During the last century Poland endured both Nazi and Communist totalitarianism with atrocities on a colossal scale. Many decades later there are still those who remain determined to see compensation paid and in Krakow Nick Higham has been following a baroness's quest for justice.
Eugeniusz Waniek looked after the silver cutlery for 66 years
In September 1942 the Nazis arrived in the village of Ustrzyki Dolne in south-east Poland.
Eugeniusz Waniek remembered the day vividly. The Nazis rounded up all the Jews and ordered them to hand over their valuables. He saw two women who refused shot in the street.
Then his Jewish neighbour Hella came and thrust a small bundle into his hand. It contained some silver cutlery, wrapped up in a linen tablecloth.
Mr Waniek had grown up with Hella and her sister and brothers. They were the children of a prosperous local man, Moshe Fraenkel, who owned an oil refinery.
Mr Waniek went on to become an art teacher in Krakow, but in 1939, he caught pneumonia and went home to Ustrzyki to convalesce.
He was still there when the Nazi-Soviet pact divided Poland into two occupied zones. Eugeniusz and his wife found themselves trapped in their village.
After Hella was taken away, Eugeniusz wrapped her silver in newspaper and buried it in the garden. And there it stayed for the next three years.
And in 1946, when he returned to Krakow, the silver went too.
That might have been the end of the story but last year, a neighbour read in the newspaper about an English Baroness, Ruth Deech, who was threatening to sue the Polish government to recover properties seized from her family - the Fraenkels - in a place called Ustrzyki Dolne.
Baroness Deech's believes proposed restitution does not go far enough
Last September Baroness Deech paid a visit to Eugeniusz Waniek, now aged 101. Hella Fraenkel had been her aunt.
Mr Waniek told his story and the silver and the linen tablecloth were handed over.
Photographs taken at the time show him sitting, frail and shrunken, in an armchair in his apartment. An audio recording captures his voice, quavering with age and emotion.
Eugeniusz Waniek has since died, but earlier this month Baroness Deech went back to Krakow to collect the cutlery from the flat of a friend, the distinguished historian Norman Davis.
There were 16 items in all, mostly tiny knives and forks for eating cakes or fruit, plus a larger two-pronged fork and the detached handle of a knife.
They were, she said, the only thing she had ever touched which had also been touched by those she had lost, and so they had immense symbolic value.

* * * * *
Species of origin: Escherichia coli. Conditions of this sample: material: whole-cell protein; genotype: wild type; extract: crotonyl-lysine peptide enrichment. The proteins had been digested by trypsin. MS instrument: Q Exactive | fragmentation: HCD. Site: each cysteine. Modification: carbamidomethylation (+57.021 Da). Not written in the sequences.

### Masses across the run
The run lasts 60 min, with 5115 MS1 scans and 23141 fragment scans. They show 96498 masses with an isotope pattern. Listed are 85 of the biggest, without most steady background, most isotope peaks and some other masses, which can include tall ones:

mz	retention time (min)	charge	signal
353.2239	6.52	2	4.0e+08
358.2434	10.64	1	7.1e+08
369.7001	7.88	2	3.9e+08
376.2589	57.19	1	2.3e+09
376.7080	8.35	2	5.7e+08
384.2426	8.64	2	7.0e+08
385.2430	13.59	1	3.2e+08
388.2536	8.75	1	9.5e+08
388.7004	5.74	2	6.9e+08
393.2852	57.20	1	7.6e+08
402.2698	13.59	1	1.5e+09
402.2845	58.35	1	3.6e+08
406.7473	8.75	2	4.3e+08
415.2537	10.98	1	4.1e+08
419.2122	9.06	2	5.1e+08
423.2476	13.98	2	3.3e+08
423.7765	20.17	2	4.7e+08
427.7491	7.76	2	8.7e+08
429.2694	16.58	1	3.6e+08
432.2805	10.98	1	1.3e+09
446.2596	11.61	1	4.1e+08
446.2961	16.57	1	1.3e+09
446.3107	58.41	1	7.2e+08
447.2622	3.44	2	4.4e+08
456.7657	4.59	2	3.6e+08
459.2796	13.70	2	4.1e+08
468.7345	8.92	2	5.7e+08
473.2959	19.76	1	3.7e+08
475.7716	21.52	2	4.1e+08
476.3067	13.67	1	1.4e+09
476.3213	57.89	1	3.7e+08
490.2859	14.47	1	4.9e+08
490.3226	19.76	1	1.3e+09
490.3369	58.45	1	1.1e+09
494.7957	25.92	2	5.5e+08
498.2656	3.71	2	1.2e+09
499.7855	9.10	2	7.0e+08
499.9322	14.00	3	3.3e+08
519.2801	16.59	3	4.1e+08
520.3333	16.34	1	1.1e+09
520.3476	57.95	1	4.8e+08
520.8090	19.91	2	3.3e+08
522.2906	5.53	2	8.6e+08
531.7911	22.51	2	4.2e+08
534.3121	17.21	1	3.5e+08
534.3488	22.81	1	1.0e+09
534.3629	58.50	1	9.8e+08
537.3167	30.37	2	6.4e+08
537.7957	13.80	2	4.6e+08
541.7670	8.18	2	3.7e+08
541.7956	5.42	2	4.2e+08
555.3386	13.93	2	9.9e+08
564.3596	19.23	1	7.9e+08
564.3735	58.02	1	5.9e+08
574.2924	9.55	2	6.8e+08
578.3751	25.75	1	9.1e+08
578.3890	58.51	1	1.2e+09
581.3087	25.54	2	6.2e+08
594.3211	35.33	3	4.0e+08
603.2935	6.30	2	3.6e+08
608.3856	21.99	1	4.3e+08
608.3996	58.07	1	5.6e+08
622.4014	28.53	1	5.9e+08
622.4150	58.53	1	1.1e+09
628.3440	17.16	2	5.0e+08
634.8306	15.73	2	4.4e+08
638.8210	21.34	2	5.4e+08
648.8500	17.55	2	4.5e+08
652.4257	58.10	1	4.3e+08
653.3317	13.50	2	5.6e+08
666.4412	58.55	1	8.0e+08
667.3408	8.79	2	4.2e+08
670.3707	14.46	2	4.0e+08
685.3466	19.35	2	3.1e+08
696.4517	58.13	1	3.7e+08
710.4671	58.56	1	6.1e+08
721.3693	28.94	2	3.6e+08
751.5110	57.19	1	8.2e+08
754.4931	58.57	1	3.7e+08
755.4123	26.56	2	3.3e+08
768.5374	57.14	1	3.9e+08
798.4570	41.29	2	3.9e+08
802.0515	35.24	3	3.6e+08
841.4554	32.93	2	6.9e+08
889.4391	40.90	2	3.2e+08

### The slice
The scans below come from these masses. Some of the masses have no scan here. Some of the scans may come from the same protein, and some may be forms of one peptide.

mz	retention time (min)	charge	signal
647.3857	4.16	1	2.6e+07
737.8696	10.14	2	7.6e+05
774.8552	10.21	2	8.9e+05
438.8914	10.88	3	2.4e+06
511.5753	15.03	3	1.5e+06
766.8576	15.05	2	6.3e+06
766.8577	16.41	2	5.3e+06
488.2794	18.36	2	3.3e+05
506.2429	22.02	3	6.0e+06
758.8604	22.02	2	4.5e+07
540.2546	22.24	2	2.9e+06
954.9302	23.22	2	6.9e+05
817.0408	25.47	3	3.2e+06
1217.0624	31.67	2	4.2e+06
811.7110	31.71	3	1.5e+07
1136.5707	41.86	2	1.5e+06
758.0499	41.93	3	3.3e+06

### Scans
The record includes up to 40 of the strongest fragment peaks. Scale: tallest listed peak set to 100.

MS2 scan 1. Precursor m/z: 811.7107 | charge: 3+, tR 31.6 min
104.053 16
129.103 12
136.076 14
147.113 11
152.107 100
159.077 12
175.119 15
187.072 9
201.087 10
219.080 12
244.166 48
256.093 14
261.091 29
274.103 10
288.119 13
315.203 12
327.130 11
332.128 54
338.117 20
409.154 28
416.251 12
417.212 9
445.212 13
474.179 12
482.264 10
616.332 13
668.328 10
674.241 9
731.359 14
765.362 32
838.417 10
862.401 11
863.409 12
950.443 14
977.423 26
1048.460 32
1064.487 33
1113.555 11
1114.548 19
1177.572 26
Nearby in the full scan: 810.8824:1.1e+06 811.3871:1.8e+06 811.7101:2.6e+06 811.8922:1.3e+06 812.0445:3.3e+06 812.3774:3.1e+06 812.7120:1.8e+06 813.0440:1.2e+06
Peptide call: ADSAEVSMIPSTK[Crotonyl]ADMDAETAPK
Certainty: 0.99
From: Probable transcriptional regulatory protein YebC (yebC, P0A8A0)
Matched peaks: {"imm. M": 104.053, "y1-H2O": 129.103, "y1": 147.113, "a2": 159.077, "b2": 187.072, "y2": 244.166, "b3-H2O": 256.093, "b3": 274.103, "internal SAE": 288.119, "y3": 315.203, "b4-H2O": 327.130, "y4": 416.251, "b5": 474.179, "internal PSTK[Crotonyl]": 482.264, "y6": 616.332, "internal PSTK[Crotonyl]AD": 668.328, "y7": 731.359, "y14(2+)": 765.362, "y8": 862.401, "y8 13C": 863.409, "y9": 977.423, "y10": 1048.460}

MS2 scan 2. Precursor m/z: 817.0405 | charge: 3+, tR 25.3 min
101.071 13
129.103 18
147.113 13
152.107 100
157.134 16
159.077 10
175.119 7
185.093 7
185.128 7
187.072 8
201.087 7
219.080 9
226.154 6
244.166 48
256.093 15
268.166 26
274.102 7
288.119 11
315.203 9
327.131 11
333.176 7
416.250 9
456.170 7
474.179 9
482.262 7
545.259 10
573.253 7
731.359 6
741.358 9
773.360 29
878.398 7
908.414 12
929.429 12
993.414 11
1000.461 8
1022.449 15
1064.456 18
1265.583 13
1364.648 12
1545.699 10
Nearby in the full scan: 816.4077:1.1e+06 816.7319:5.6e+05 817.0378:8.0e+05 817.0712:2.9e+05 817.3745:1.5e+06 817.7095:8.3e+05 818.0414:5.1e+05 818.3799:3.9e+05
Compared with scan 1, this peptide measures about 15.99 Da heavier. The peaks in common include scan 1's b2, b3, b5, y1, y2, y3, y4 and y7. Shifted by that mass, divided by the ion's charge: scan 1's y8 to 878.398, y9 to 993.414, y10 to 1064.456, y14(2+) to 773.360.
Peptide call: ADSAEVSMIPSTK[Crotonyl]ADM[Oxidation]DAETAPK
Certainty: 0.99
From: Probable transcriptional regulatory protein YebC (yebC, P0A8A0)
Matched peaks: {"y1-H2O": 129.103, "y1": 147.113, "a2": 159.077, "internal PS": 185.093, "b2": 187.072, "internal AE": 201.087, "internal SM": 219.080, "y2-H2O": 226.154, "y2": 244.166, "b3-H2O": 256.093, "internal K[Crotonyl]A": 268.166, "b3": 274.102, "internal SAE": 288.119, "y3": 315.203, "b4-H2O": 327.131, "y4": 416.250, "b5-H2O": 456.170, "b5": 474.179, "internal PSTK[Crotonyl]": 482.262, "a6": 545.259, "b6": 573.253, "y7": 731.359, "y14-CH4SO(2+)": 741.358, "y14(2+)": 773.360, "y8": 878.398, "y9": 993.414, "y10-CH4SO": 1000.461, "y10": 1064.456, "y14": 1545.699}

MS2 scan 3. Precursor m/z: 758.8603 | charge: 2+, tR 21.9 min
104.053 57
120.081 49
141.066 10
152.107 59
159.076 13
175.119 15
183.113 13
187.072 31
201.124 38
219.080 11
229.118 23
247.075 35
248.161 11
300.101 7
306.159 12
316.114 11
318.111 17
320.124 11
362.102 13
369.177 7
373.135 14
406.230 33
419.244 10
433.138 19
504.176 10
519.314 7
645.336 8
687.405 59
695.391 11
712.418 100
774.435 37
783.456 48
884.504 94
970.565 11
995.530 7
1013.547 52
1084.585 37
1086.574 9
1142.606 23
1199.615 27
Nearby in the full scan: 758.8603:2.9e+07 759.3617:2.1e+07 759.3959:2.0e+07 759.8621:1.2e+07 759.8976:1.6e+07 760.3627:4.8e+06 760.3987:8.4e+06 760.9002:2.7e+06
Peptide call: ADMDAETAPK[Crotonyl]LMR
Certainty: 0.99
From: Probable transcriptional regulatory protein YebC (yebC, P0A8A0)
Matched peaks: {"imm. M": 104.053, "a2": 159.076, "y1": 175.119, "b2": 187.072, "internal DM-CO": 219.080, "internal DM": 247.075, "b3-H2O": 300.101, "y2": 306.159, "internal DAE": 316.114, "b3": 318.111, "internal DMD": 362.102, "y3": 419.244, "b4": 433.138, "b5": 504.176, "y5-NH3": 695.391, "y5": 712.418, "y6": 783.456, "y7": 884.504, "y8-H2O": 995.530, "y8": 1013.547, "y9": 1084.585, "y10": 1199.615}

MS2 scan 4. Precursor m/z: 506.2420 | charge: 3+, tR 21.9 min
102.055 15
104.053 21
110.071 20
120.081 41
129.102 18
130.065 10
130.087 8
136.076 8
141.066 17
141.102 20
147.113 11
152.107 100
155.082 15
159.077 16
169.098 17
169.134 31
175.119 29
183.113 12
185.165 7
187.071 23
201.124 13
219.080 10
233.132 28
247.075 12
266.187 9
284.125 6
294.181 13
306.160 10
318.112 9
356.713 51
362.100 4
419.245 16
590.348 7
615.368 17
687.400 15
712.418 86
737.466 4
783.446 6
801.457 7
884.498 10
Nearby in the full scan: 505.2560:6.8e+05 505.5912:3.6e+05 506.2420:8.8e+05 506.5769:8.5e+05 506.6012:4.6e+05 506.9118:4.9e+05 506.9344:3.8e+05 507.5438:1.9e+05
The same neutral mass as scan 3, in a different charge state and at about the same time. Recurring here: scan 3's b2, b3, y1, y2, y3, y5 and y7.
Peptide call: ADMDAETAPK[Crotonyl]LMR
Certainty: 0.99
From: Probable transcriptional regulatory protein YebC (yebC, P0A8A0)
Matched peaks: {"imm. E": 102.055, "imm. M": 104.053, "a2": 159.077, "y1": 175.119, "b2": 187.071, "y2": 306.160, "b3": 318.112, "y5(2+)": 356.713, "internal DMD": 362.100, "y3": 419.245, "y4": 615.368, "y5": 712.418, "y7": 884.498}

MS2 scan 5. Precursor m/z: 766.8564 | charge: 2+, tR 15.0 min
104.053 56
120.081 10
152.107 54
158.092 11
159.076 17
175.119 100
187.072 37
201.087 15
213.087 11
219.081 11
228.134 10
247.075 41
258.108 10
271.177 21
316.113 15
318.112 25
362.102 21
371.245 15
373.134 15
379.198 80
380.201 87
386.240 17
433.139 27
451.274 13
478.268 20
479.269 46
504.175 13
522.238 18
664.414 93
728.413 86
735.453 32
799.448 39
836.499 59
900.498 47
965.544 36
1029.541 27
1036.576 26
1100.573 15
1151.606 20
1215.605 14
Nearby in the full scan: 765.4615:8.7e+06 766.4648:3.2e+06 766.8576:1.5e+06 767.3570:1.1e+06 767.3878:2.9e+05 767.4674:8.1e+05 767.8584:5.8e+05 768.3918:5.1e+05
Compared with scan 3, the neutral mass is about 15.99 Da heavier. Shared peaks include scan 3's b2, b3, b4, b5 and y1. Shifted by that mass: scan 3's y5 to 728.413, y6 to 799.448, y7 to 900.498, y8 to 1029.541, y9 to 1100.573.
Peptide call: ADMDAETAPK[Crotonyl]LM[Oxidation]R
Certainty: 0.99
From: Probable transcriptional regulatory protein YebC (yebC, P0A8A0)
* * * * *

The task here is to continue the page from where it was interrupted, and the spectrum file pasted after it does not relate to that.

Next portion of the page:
But Baroness Deech's campaign to recover her family's other belongings - or secure compensation for their loss - looks less likely to have a happy outcome.
Poland still has no law covering the restitution of private property seized by the Nazis or nationalised by the communists.
Historian Norman Davies says tens of millions of people in Poland were killed, deported, displaced or resettled during those eras, and millions lost their property.
They include his own wife Maria. Her parents abandoned their home in what is now part of Ukraine in 1944, when they fled before the advancing Red Army.
They ended up in a small town outside Krakow where they took shelter in an empty house and where Maria was born. That house, she says, may well have belonged to Jews deported in the Holocaust.
Norman Davies says the sheer scale of the problem and the cost of compensation - estimated a year ago at more than $8bn (£5bn) - has terrified successive Polish governments.
Several draft restitution laws have been published. None has been enacted. What is more, many younger Poles see no reason why their taxes should pay for the errors of previous generations.
But that argument does not wash with Baroness Deech.
To argue that all Poles were victims does not absolve the country of responsibilities others have embraced, she says.
If Germany, Austria, Hungary, Lithuania and many other countries can offer restitution, why not Poland? No-one, she says, is asking for full compensation.
The latest draft law offers 20% of the value of an item over 15 years.
Twenty per cent, she says, may be reasonable.
But to offer to pay it over 15 years to men now in their 90s - that, she says, is an insult.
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